Rebranding should focus on the communication of image and identity as previous studies demonstrate that place consumers may find that the place experience meets or exceeds expectations whilst the image of the place is ‘problematic’ (Selby, 2004). Rebranding a place is mainly concerned with the application of branding, marketing communications, and public relations techniques in order to deliver a consistent place identity, which can form a sum of beliefs, ideas, and impressions in the minds of potential consumers of a place (Kotler & Gertner, 2002). It can be thought of as the ‘organising principle’ for integrating measures (e.g. events, media relations, residents’ participation). Place branding can evoke favourable place images that transfer emotional and self-expression values, as well as utilitarian attributes to individuals (Caldwell & Freire, 2004). These images are part of a place’s secondary communication efforts (Kavaratzis, 2004), which consists of various slogans, advertisements, and PR campaigns which aim to assist a place’s actions towards development. Successful place brand management can lead to positive word-of-mouth, and also assist in the transformation of negative images (Hanna & Rowley, 2011; Skinner, 2011). The need to identify how potential stakeholders can co-create the place brand is the focus of recent developments in place branding (Warnaby, 2009; Hatch and Schultz, 2010). High streets, and particularly the retail sector, with the multitude of stakeholders involved in it (users, brokers, fixers) (Pal and Sanders, 1997), can highlight the desires, needs, and views of those stakeholders, which can lead to a better understanding of how place brands are created and evolve (Kavaratzis, 2009; Hanna & Rowley, 2011; Kavaratzis & Hatch, 2013).

Finally, restructuring, should focus on forms of management and governance, including formal and informal (Coca-Stefaniak et al, 2009; Peel, 2003); regulatory, functional, and contractual (Lloyd and Peel, 2008; Peel et al, 2009) and modes of communication / knowledge exchange (Peel and Lloyd, 2008a, b). Consequently, the major point of interest is how high streets can be restructured in order to facilitate all the changes mentioned above. Place management and retail management are recognised as interdependent areas, and practices that entail both commercial and locational benefits is the best way forward (Bennison, Warnaby and Pal, 2010). Restructuring and cooperation of all place stakeholders and creation of strategic networks and transparent public-private relationships can nurture conditions for the sustainable development of a place (van den Berg and Braun, 1999; Rainisto, 2003). Physical restructuring is also another area which is encapsulated in place management and place marketing strategies; the proper use of current infrastructure (temporal) and the development of new retail spaces are major antecedents of place attractiveness and place development (Pike, 2010; Teller and Elms, 2010). In the case of retailing, the best spaces created from restructuring can enliven the high street and also shape a better image for the place which can enhance retail operations (Pal and Byrom, 2003).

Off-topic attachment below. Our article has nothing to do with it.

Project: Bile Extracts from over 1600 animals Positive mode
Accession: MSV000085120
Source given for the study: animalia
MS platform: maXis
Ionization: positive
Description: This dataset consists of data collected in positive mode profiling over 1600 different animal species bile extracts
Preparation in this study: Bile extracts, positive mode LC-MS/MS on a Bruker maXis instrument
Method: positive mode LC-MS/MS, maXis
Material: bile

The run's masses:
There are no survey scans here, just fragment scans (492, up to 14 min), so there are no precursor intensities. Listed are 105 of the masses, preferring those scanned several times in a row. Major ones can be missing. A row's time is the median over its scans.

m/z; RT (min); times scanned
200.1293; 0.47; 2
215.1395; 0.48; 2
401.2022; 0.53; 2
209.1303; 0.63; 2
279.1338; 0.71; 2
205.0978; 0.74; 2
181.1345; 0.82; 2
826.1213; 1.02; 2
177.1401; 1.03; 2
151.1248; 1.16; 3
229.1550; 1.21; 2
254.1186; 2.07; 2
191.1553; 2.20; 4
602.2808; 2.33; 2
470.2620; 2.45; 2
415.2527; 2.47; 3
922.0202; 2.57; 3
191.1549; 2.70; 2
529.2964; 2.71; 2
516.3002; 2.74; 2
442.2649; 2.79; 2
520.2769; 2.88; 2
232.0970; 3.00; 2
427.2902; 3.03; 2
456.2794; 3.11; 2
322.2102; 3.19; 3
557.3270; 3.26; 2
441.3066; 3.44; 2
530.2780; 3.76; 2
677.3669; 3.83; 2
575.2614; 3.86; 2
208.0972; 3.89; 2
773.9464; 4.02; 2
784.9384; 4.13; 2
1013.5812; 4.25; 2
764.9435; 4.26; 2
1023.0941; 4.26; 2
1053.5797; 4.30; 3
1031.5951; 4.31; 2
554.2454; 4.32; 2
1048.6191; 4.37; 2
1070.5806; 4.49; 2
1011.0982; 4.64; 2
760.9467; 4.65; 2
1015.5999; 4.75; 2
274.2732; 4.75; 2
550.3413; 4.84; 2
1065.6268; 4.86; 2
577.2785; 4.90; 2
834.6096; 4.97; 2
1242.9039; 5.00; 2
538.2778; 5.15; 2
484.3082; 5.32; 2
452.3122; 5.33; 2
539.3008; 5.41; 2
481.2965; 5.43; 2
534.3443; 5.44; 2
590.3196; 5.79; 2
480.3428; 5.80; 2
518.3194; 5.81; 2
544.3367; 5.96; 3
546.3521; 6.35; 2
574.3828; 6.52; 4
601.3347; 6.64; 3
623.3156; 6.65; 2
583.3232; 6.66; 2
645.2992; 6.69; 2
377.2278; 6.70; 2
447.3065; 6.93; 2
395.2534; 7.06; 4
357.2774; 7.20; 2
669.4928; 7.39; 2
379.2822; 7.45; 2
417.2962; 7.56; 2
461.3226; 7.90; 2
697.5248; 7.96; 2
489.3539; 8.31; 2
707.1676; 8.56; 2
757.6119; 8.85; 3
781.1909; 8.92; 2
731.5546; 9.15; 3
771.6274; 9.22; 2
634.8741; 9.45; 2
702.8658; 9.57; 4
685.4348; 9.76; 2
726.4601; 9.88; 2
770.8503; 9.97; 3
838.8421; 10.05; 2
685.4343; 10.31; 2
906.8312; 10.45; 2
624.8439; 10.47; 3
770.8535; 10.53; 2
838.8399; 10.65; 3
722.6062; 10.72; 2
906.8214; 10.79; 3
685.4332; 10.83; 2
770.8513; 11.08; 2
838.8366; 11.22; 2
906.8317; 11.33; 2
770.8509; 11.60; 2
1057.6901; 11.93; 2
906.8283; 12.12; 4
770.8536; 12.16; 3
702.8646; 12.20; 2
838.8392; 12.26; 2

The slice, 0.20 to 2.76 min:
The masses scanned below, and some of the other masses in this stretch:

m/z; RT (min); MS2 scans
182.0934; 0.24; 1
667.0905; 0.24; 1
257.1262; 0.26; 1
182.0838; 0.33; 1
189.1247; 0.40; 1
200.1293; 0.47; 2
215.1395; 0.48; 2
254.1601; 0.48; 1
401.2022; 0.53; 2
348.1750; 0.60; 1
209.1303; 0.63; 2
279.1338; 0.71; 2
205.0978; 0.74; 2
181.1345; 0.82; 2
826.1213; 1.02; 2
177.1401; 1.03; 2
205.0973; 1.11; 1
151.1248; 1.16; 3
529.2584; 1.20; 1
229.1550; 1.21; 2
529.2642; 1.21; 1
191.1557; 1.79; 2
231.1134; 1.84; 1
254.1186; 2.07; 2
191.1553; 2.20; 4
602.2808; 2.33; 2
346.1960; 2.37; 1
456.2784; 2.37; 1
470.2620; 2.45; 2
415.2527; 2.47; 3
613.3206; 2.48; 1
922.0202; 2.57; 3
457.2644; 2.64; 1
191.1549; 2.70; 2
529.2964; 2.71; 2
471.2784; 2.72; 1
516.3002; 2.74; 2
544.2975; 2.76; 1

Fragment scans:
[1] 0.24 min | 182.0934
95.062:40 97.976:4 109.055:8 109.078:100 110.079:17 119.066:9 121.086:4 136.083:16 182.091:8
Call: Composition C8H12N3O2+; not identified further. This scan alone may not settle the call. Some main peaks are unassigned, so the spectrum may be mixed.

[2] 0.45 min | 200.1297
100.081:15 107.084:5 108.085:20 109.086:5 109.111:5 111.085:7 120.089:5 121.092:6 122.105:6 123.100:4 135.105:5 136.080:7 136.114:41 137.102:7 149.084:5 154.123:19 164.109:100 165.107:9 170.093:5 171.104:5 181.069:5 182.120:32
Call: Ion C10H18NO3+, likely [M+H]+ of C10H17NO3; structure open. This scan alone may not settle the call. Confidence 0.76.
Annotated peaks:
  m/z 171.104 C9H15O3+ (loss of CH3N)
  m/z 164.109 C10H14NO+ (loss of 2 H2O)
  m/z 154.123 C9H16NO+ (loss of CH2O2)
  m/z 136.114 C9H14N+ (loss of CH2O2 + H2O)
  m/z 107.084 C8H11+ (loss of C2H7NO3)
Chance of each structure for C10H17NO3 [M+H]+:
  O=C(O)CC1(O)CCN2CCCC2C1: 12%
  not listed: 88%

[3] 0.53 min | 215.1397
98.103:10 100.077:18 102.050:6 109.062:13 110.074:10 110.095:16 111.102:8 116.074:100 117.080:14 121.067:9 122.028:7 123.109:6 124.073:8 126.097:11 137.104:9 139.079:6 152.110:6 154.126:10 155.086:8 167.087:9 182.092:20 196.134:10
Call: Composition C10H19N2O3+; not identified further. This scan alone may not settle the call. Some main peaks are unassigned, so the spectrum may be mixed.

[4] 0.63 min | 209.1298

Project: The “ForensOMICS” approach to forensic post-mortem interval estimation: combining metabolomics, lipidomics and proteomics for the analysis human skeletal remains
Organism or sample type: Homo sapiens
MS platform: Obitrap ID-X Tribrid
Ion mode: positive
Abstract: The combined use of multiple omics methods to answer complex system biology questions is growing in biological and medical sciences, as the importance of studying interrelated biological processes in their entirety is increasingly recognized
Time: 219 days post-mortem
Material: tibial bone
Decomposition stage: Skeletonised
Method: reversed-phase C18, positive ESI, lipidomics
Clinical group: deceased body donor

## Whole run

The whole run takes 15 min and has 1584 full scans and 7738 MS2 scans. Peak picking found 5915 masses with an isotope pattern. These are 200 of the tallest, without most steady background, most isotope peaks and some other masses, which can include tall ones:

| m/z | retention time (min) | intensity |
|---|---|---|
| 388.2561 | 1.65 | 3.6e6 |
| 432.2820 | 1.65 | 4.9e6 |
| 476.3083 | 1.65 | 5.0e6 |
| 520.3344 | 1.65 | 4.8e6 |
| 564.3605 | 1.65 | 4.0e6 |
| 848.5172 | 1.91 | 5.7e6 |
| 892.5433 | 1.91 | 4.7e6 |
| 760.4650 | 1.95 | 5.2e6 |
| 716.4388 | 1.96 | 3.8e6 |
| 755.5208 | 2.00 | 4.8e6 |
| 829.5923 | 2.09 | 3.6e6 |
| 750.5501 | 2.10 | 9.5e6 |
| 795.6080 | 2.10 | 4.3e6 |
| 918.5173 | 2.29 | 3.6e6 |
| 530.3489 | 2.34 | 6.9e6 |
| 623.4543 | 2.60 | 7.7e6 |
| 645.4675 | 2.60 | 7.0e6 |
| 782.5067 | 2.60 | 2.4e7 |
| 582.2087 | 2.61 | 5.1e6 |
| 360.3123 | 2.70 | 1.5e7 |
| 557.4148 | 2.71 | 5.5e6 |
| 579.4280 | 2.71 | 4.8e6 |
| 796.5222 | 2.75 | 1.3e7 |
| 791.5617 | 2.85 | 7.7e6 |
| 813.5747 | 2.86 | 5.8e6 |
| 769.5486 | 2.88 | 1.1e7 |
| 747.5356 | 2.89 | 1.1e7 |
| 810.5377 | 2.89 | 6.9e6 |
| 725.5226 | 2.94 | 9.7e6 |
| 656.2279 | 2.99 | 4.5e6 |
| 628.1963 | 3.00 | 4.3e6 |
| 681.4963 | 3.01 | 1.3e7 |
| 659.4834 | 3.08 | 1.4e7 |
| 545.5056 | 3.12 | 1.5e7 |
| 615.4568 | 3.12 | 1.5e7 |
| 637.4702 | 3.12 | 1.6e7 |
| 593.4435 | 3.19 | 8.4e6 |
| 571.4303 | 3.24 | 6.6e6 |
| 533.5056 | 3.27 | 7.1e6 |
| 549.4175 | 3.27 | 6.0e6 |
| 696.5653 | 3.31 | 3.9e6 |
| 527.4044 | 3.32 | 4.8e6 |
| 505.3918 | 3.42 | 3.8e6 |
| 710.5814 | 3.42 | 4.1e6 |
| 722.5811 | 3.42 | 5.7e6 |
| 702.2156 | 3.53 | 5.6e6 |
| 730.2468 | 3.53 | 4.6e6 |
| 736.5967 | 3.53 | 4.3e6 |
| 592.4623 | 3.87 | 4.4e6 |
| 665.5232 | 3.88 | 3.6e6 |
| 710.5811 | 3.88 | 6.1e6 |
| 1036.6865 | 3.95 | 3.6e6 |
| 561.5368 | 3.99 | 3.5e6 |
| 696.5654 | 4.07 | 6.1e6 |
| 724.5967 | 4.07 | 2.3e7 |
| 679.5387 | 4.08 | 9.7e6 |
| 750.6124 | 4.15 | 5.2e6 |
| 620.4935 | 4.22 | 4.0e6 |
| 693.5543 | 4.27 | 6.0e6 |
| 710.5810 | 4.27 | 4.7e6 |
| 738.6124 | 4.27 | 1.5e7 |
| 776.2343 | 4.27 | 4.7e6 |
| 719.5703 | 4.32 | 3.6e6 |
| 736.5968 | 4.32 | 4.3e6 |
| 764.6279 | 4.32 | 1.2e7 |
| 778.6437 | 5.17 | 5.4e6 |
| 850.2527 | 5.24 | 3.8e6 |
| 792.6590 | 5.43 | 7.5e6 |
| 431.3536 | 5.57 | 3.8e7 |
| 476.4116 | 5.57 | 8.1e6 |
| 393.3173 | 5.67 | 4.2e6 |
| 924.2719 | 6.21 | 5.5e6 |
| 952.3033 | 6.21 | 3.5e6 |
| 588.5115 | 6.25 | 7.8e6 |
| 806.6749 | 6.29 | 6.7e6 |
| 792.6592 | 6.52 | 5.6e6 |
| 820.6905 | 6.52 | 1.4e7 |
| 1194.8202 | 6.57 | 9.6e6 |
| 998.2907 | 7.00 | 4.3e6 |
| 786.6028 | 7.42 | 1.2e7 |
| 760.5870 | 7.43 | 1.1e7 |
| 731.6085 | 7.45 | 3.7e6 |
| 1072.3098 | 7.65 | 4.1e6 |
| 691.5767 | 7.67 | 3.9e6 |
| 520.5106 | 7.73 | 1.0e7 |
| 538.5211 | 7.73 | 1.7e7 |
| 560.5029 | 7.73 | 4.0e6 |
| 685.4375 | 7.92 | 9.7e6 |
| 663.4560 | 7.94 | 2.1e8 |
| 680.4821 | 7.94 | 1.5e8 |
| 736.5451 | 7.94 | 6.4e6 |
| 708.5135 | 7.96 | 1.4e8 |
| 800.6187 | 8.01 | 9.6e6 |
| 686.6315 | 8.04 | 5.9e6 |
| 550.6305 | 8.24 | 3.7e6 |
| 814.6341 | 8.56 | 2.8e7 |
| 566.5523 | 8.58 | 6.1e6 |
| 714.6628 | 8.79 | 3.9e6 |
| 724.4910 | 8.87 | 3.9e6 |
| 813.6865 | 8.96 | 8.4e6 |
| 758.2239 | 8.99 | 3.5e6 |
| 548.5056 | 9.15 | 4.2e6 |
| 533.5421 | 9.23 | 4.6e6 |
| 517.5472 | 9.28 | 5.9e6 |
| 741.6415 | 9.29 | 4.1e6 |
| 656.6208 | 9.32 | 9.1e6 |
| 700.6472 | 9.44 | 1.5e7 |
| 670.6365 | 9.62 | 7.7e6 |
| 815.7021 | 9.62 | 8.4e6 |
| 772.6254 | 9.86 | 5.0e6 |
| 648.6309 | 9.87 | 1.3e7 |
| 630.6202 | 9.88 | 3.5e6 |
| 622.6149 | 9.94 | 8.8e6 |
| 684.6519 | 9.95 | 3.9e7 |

This review has been written by Cathy Parker, Nikolaos-Foivos Ntounis and Mihalis Kavartzis for an Economic and Social Research Council Knowledge Exchnage Project : High Street UK 2020. The full list of references is available upon request. Please contact c.parker@mmu.ac.uk

Personification of Place – RIP Drvar

drvar-4I was interested to hear about a funeral service for a town in western Bosnia-Hercegovina called Drvar. After the closure of the last employer in the town and with unemployment running at 80% the local people have held candle-light vigils and wrote obituaries for their town. According to the BBC, Drvar’s mayor, Stevica Lukac, “appeared at the mock funeral at the local Serbian Orthodox church but urged the crowd not to lose hope”. Many branding experts study the personification of brands – in other words how customers ascribe human personality characteristics to brands. This collective ‘mourning’ certainly demonstrates a strong sense of feeling and attachment to Drvar – and also how people see the negative consequences of job losses at a town level (rather than just what it means to them or their family). This collective involvement in such a symbolic act as a funeral for a town is, to my knowledge, the first of its kind. Maybe debating whether or not towns are brands is missing the point somewhat when they can achieve anthropomorphic status.

Special Issue of Journal of Place Management and Development

Volume 6 Issue 1 is now available on early cite. This is the Special Issue: The Business of Place: Critical, Practical and Pragmatic Perspective that contains selected papers from the 3rd International Place Branding and 2nd Institute of Place Management Conference which is taking place 13th and 14th Feb. Congratulations to all our authors.